Cutler, a senior researcher in NREL’s Integrated Applications Center, said the emergence of blockchain technology requires a newly designed market. While the common assumption of blockchain is the end user holds sway over the distributed control of energy, in reality it is likely that electric power utilities will at minimum be responsible for coordinating these neighborly transactions.
NREL is building on this work to study the benefits for building owners and utilities. Using a blockchain-based market technology, the research centers on the operation of the electrical grid as homes and businesses continue to adopt rooftop solar generation, battery storage, electric vehicles, and smart appliances. The laboratory’s partners are Exelon Corporation, a utility based in Chicago, and Energy Web Foundation, which develops open source blockchain software solutions.
Christensen and Sivasathya Pradha Balamurugan, NREL’s co-principal investigators on the project, said the use of blockchain would allow increased coordination between utilities and customers to achieve mutual benefits. Electricity generated from renewable resources such as solar and wind that customers cannot use can be diverted to the grid, but there are limits. Feeders—which carry voltage from a substation to transformers—were not designed for the bidirectional flow of electricity.
There will soon be feeders in the US where if you plug in one more electric car, you could damage transformers or activate safety cutoffs because we’re reaching the limits of the capacity of the distribution grid. Utilities are very interested in how to manage electric service without having to up-size all the grid equipment. Coordination of buildings’ energy use is a way to keep costs down, make better use of distributed generation, and improve reliability of the power grid.—Dane Christensen
Using NREL’s ESIF systems, the research team is examining how blockchain-based energy markets can allow buildings to coordinate within a distribution feeder, under appropriate constraints defined by the utility. In particular, the team will explore how a blockchain-based approach to digital identity can help utilities verify the attributes and the operations of distributed energy resources in their territory.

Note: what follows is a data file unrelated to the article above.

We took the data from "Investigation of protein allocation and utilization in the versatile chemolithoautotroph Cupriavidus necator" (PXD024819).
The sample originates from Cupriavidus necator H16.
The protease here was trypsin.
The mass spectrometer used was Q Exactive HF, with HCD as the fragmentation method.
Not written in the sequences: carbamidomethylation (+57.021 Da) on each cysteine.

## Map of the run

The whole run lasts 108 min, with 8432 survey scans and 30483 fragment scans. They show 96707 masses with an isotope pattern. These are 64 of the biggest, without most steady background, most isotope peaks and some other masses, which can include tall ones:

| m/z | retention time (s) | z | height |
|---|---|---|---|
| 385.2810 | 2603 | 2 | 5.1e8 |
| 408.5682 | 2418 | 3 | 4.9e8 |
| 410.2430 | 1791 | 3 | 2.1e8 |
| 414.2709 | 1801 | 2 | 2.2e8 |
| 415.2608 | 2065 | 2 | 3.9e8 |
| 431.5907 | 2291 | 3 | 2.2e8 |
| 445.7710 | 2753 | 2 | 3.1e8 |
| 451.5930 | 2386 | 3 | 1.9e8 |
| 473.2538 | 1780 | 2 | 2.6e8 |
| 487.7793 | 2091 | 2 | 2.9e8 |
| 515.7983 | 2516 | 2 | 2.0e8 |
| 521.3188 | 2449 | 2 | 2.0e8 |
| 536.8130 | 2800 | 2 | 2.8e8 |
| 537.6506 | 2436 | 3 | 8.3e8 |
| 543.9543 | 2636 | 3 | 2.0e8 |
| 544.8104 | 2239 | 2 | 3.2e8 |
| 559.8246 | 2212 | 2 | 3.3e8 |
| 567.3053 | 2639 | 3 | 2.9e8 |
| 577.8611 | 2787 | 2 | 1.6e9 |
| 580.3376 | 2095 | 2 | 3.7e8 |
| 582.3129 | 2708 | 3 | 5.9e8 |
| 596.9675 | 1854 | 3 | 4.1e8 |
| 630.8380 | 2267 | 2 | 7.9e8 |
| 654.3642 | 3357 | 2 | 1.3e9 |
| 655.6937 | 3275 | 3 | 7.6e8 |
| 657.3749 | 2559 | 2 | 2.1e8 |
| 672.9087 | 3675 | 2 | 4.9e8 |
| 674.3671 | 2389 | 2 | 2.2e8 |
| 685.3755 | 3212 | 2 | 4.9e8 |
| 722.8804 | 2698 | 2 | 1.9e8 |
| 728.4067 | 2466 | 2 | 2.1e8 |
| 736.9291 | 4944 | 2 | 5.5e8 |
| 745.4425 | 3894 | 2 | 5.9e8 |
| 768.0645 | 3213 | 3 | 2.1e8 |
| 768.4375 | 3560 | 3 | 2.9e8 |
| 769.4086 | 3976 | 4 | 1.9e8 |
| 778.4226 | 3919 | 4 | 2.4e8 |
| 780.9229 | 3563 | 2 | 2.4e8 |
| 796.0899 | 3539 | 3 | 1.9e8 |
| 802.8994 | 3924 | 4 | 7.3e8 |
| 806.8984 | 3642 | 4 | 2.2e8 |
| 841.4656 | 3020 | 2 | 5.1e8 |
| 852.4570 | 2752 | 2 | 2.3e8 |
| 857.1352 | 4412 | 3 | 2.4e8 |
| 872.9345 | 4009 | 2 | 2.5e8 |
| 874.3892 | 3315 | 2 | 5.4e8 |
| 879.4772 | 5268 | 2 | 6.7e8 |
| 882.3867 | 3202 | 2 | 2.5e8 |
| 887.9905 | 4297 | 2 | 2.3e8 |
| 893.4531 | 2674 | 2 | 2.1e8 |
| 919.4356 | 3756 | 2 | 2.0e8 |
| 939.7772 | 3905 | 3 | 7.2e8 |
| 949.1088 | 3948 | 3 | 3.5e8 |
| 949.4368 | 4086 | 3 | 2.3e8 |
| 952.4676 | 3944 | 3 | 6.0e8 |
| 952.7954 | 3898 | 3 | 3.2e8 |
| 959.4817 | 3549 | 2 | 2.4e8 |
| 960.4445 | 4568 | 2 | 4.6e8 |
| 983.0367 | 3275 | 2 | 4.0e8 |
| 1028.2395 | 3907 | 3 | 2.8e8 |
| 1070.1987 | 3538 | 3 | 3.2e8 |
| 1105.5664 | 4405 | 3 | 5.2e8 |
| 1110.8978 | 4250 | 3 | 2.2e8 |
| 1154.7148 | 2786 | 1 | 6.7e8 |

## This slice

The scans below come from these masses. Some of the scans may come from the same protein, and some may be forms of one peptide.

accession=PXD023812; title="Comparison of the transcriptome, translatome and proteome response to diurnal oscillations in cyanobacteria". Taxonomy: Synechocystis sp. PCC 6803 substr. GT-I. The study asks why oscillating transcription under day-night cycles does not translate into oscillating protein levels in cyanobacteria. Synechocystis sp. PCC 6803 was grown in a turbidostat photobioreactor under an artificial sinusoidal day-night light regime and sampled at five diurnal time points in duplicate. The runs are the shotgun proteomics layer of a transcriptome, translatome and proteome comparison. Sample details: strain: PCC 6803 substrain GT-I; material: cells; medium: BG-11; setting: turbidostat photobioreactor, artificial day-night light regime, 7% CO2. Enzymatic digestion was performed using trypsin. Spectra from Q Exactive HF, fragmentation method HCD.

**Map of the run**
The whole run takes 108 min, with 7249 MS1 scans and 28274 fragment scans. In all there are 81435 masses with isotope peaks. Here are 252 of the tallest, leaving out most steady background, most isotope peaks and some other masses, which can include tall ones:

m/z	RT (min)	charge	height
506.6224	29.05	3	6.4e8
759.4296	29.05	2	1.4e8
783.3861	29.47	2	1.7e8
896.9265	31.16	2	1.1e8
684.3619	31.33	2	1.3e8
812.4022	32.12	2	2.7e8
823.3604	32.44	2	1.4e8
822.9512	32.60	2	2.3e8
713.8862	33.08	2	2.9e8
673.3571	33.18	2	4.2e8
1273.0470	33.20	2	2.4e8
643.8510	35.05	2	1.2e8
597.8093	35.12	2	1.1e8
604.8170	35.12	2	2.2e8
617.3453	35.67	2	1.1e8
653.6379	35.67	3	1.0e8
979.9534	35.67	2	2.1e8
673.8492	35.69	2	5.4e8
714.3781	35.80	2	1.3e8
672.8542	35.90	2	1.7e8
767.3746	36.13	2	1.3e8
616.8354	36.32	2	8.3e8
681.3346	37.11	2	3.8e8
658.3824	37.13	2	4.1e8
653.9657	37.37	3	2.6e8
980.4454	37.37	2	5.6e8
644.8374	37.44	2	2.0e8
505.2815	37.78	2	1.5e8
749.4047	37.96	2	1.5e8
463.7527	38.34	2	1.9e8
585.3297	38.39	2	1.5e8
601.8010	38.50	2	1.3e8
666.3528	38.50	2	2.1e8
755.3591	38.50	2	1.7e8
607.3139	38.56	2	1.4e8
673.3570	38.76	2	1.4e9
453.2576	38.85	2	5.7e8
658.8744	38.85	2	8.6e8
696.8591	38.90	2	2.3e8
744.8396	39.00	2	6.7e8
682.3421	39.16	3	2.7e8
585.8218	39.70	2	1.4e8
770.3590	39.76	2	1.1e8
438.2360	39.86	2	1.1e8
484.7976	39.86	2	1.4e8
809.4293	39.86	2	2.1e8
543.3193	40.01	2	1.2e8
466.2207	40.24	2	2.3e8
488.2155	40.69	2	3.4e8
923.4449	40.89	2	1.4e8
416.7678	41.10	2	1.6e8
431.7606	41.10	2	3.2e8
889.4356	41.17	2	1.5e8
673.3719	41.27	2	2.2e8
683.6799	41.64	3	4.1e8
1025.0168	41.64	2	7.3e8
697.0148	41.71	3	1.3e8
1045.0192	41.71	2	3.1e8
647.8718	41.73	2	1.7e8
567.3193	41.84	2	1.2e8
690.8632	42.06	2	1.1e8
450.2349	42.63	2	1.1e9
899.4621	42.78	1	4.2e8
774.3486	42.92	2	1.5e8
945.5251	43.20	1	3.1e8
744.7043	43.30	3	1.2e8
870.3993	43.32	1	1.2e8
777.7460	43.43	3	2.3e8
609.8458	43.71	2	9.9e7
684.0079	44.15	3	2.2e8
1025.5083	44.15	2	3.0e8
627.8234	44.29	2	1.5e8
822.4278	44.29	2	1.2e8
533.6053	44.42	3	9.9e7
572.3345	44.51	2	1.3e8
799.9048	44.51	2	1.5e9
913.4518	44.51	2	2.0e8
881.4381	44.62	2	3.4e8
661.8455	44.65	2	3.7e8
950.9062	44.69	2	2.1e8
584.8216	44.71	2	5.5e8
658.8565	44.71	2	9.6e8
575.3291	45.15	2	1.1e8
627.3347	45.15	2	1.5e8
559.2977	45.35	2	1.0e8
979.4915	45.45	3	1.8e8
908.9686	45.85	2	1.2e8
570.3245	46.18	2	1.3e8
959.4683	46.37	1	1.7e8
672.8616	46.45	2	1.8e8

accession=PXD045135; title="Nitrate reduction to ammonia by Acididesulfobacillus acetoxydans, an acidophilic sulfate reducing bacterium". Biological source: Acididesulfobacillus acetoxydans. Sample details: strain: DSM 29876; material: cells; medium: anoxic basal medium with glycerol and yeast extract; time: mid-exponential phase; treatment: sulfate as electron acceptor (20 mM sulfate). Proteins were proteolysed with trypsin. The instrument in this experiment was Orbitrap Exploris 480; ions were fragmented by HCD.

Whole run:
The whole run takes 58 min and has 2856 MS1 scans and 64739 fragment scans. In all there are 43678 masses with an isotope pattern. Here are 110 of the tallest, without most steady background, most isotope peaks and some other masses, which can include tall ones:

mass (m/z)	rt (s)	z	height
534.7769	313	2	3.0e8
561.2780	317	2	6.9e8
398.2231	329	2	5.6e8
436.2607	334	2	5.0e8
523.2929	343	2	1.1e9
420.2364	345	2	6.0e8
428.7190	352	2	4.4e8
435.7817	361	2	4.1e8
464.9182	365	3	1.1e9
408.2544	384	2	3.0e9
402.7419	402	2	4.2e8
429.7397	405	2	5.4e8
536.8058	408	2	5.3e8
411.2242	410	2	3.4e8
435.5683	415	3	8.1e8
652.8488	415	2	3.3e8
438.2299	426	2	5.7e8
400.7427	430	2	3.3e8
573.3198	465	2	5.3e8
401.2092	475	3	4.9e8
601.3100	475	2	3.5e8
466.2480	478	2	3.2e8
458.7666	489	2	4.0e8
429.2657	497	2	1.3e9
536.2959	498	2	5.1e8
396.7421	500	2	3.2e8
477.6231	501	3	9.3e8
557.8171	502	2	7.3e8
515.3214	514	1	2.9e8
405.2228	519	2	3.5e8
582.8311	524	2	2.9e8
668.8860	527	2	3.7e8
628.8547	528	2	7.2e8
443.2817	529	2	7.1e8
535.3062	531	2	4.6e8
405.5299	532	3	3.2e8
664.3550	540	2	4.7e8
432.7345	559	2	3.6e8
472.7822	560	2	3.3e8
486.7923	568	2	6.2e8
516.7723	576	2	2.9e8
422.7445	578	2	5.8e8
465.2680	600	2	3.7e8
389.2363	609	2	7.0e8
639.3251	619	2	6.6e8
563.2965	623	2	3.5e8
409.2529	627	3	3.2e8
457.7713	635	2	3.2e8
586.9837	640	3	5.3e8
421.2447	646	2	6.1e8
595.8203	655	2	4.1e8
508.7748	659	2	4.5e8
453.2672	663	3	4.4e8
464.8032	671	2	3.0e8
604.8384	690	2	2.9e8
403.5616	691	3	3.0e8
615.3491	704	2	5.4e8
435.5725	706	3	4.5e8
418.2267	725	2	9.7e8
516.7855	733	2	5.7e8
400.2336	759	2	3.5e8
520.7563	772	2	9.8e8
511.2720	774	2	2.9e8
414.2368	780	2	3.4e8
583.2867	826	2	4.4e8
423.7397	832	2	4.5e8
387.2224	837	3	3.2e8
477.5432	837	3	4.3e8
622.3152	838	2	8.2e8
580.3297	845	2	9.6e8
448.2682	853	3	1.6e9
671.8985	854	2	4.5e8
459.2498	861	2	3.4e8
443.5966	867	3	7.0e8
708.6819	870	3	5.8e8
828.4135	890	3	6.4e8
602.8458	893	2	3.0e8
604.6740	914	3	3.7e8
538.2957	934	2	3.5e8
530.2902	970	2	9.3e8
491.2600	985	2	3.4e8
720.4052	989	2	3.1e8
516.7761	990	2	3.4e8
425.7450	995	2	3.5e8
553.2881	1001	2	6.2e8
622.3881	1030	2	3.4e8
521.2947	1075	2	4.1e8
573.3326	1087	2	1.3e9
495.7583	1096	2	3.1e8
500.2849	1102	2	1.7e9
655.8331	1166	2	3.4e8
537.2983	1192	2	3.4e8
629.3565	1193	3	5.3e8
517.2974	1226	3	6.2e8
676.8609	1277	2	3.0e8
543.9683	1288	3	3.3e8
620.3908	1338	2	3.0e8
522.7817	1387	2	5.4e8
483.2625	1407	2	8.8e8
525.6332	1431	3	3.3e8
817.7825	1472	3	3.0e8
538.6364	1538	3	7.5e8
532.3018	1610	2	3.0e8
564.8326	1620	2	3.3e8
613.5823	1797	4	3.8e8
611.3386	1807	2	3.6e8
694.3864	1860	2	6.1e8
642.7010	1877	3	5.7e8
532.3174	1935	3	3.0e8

The project goal is to allow high levels of solar and flexible loads to be installed in buildings, while eliminating the occurrence of energy backfeed into the bulk power grid. If successful, this will allow building owners and utilities to work together to accelerate adoption of advanced energy technologies. It may also unlock new opportunities for customers with solar or storage assets to earn money or lower their bills by providing grid services.
By relying on blockchain, Christensen said, utilities could integrate many different types of DER with core operational tools (such as EMS and ADMS software) securely and efficiently.
Traditionally, integrating new resources into the grid comes at a substantial cost for a utility. A large part of that cost is driven by custom and manual processes for different DER types. Every feeder is different. Every home is different. As more renewables are adopted, as more electric vehicles are adopted, continuous expert engineering has to be done.—Dane Christensen
The engineering to ensure one feeder operates efficiently and effectively in balancing supply and demand does not necessarily translate to another feeder. “What blockchain allows,” Christensen said, “is a scalable solution that you can easily set up on another feeder because it can be self-customizing.”
NREL and Exelon said a utility can use the findings of the new blockchain research to make a case for allowing a pilot project.
BLOSEM. NREL has also embarked on a two-year effort with other national laboratories to accelerate the use of blockchain in the energy sector. A new collaborative effort called Blockchain for Optimized Security and Energy Management (BLOSEM) intends to develop the architecture and infrastructure so that utilities can safely explore the technology.
NREL’s initial role in BLOSEM expands on the laboratory’s previous accomplishments, with additional simulations planned to expand the use of blockchain. The National Energy Technology Laboratory is the lead organization on the project, with Ames Laboratory, SLAC National Accelerator Laboratory, and Pacific Northwest National Laboratory also part of the research team. The Grid Modernization Laboratory Consortium is funding BLOSEM. US Department of Energy offices funding this project include the Office of Fossil Energy, Office of Nuclear Energy, and Office of Electricity Delivery and Energy Reliability.